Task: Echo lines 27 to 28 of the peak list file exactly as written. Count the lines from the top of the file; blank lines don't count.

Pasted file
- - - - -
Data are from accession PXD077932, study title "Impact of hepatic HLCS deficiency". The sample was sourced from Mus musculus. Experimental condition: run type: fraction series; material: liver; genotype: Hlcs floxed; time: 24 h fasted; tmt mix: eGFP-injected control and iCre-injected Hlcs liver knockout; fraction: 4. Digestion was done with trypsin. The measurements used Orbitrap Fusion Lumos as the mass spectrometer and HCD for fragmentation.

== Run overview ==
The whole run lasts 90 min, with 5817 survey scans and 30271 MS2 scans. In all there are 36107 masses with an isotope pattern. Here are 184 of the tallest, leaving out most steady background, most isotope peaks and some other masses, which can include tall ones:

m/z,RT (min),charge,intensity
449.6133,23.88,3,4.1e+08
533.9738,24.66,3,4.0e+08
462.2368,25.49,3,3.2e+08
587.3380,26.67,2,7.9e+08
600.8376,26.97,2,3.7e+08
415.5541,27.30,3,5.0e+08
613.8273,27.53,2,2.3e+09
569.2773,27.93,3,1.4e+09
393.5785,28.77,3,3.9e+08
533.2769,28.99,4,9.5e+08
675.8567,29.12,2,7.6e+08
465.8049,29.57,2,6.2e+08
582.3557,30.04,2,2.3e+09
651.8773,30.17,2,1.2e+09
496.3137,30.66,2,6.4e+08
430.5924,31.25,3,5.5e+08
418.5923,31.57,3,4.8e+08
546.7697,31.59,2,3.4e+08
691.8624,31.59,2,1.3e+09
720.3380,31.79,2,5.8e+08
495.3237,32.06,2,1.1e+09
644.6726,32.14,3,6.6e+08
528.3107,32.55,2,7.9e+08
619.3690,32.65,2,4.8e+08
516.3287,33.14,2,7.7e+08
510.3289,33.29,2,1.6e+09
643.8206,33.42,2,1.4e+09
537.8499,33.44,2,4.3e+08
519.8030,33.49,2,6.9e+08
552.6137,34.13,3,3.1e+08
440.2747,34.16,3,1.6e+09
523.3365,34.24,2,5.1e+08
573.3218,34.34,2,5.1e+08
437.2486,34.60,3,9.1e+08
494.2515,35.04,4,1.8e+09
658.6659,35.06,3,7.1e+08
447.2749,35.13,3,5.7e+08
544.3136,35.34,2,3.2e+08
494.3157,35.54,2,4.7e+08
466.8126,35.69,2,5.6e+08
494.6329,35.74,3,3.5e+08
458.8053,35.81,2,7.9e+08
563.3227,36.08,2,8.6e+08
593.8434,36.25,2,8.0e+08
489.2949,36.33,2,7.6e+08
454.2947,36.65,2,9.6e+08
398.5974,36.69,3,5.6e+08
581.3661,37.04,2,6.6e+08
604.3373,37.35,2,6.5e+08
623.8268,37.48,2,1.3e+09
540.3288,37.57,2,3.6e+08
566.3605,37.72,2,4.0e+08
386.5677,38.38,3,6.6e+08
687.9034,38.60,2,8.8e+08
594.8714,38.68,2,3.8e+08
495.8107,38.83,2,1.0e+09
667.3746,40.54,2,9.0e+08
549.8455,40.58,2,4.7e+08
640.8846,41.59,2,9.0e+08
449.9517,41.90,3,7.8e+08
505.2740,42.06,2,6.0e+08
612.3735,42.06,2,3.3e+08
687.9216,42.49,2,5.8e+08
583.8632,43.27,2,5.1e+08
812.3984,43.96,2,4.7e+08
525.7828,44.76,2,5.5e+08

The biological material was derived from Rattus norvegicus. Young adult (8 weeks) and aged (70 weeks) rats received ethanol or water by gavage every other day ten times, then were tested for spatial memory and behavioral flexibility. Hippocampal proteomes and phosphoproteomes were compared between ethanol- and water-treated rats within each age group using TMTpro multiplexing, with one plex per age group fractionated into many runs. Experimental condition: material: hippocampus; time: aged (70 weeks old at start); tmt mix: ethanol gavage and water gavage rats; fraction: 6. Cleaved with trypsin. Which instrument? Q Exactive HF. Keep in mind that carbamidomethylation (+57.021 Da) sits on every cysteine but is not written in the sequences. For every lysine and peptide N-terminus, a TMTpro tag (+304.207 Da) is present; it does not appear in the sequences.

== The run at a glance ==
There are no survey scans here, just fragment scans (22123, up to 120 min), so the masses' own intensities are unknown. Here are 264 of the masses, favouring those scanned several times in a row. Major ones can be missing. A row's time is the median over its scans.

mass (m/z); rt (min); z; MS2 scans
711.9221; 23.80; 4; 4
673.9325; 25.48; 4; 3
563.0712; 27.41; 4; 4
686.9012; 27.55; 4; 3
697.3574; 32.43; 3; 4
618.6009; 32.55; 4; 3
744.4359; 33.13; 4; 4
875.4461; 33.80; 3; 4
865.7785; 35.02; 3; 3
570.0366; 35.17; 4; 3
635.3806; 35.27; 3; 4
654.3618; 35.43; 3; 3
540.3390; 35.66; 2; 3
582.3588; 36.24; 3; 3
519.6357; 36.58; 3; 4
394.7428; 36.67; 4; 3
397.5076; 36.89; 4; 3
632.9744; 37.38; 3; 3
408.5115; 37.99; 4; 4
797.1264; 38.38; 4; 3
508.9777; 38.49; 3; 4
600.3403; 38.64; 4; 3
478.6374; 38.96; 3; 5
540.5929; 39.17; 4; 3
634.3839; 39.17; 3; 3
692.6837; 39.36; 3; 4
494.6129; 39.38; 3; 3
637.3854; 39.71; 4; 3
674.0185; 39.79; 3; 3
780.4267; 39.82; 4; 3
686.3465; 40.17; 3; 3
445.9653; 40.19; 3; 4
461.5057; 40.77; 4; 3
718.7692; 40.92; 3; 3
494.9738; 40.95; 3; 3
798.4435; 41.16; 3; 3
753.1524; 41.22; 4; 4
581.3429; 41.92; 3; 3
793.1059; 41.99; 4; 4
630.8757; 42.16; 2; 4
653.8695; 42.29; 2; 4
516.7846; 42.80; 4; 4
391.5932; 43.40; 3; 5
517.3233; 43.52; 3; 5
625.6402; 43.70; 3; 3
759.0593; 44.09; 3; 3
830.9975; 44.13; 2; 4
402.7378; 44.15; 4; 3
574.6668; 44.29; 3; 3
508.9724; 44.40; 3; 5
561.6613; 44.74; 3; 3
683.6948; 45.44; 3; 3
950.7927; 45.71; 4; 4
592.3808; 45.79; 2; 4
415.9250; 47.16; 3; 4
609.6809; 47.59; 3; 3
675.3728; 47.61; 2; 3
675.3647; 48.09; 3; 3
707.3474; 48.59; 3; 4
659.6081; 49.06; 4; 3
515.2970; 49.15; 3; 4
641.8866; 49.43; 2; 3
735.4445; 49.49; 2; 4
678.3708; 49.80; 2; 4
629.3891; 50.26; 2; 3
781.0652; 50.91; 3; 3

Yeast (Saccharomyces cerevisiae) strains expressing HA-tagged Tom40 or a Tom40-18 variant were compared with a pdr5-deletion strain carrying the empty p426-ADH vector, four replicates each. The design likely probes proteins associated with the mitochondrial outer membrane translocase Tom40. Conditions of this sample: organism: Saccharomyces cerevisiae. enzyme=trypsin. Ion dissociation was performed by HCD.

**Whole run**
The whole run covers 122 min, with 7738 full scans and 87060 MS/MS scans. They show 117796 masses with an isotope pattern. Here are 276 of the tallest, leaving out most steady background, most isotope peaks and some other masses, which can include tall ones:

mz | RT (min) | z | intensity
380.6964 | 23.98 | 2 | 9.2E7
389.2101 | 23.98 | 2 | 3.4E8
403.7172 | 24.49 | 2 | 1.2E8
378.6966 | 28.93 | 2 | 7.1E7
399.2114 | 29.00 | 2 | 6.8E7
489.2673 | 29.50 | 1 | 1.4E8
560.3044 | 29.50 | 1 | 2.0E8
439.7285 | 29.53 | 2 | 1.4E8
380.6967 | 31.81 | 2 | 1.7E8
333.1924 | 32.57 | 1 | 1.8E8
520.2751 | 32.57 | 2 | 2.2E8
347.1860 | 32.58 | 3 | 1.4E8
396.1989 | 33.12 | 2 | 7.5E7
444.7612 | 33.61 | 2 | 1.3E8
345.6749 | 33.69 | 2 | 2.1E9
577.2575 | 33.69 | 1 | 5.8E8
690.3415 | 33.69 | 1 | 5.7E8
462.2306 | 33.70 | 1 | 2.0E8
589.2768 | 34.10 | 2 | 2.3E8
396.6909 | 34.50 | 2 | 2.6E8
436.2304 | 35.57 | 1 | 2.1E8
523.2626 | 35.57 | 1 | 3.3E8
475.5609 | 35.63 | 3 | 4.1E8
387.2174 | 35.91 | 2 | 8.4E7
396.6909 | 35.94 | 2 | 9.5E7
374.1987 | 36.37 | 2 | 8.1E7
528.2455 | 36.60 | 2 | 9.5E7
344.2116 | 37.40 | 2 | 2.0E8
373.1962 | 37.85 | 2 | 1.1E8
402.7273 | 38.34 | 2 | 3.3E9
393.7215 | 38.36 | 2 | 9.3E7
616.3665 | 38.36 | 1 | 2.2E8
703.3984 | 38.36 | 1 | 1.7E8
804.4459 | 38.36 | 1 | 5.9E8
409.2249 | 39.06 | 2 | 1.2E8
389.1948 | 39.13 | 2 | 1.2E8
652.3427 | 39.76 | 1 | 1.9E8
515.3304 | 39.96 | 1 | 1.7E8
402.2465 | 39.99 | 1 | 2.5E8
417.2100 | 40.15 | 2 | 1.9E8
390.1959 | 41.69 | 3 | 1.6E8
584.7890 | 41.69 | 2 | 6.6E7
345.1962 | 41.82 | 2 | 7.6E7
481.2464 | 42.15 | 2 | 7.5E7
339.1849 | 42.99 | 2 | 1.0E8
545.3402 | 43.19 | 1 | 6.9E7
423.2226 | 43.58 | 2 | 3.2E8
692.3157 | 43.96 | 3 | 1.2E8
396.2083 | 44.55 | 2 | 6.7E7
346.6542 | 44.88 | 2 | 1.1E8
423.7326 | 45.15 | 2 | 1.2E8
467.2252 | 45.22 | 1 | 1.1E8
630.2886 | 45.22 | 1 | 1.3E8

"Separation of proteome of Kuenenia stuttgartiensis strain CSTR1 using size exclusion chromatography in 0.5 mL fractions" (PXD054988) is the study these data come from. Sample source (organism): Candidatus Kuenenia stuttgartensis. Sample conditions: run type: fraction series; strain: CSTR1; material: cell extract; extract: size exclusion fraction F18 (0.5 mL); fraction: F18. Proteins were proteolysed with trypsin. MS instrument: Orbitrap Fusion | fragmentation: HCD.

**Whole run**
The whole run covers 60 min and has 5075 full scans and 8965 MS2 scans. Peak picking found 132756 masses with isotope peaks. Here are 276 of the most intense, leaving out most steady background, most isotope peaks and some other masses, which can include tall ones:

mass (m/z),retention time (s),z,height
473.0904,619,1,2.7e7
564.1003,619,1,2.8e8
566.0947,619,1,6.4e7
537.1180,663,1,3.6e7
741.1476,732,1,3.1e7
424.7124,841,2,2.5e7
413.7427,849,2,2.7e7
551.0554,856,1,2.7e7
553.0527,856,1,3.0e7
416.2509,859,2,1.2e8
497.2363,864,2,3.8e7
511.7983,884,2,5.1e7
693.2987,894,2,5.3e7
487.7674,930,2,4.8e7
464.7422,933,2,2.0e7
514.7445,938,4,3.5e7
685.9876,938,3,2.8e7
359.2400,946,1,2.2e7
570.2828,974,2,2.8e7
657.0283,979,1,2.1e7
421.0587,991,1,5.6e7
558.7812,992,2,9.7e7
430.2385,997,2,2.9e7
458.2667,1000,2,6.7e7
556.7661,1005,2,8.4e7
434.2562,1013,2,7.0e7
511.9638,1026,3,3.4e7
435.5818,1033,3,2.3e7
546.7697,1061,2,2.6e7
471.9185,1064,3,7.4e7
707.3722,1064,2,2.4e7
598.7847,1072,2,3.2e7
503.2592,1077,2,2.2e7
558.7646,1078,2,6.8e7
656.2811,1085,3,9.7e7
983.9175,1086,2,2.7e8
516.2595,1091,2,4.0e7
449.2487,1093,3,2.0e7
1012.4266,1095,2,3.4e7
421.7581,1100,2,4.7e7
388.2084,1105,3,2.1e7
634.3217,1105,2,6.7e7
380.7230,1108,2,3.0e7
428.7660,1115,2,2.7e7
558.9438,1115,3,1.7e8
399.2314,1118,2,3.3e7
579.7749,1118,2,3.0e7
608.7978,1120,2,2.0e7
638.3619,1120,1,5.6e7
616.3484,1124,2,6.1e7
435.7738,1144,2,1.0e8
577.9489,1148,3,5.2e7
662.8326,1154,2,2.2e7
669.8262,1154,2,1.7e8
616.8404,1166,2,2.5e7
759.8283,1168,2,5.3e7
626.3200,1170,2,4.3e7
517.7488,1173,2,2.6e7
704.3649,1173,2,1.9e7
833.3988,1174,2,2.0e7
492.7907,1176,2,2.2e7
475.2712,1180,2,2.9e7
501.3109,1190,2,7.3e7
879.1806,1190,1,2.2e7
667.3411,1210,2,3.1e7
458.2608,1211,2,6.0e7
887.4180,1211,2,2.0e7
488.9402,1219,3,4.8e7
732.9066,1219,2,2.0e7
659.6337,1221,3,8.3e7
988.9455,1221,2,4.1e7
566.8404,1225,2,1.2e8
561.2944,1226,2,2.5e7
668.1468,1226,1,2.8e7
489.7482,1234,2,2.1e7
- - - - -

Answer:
528.3107,32.55,2,7.9e+08
619.3690,32.65,2,4.8e+08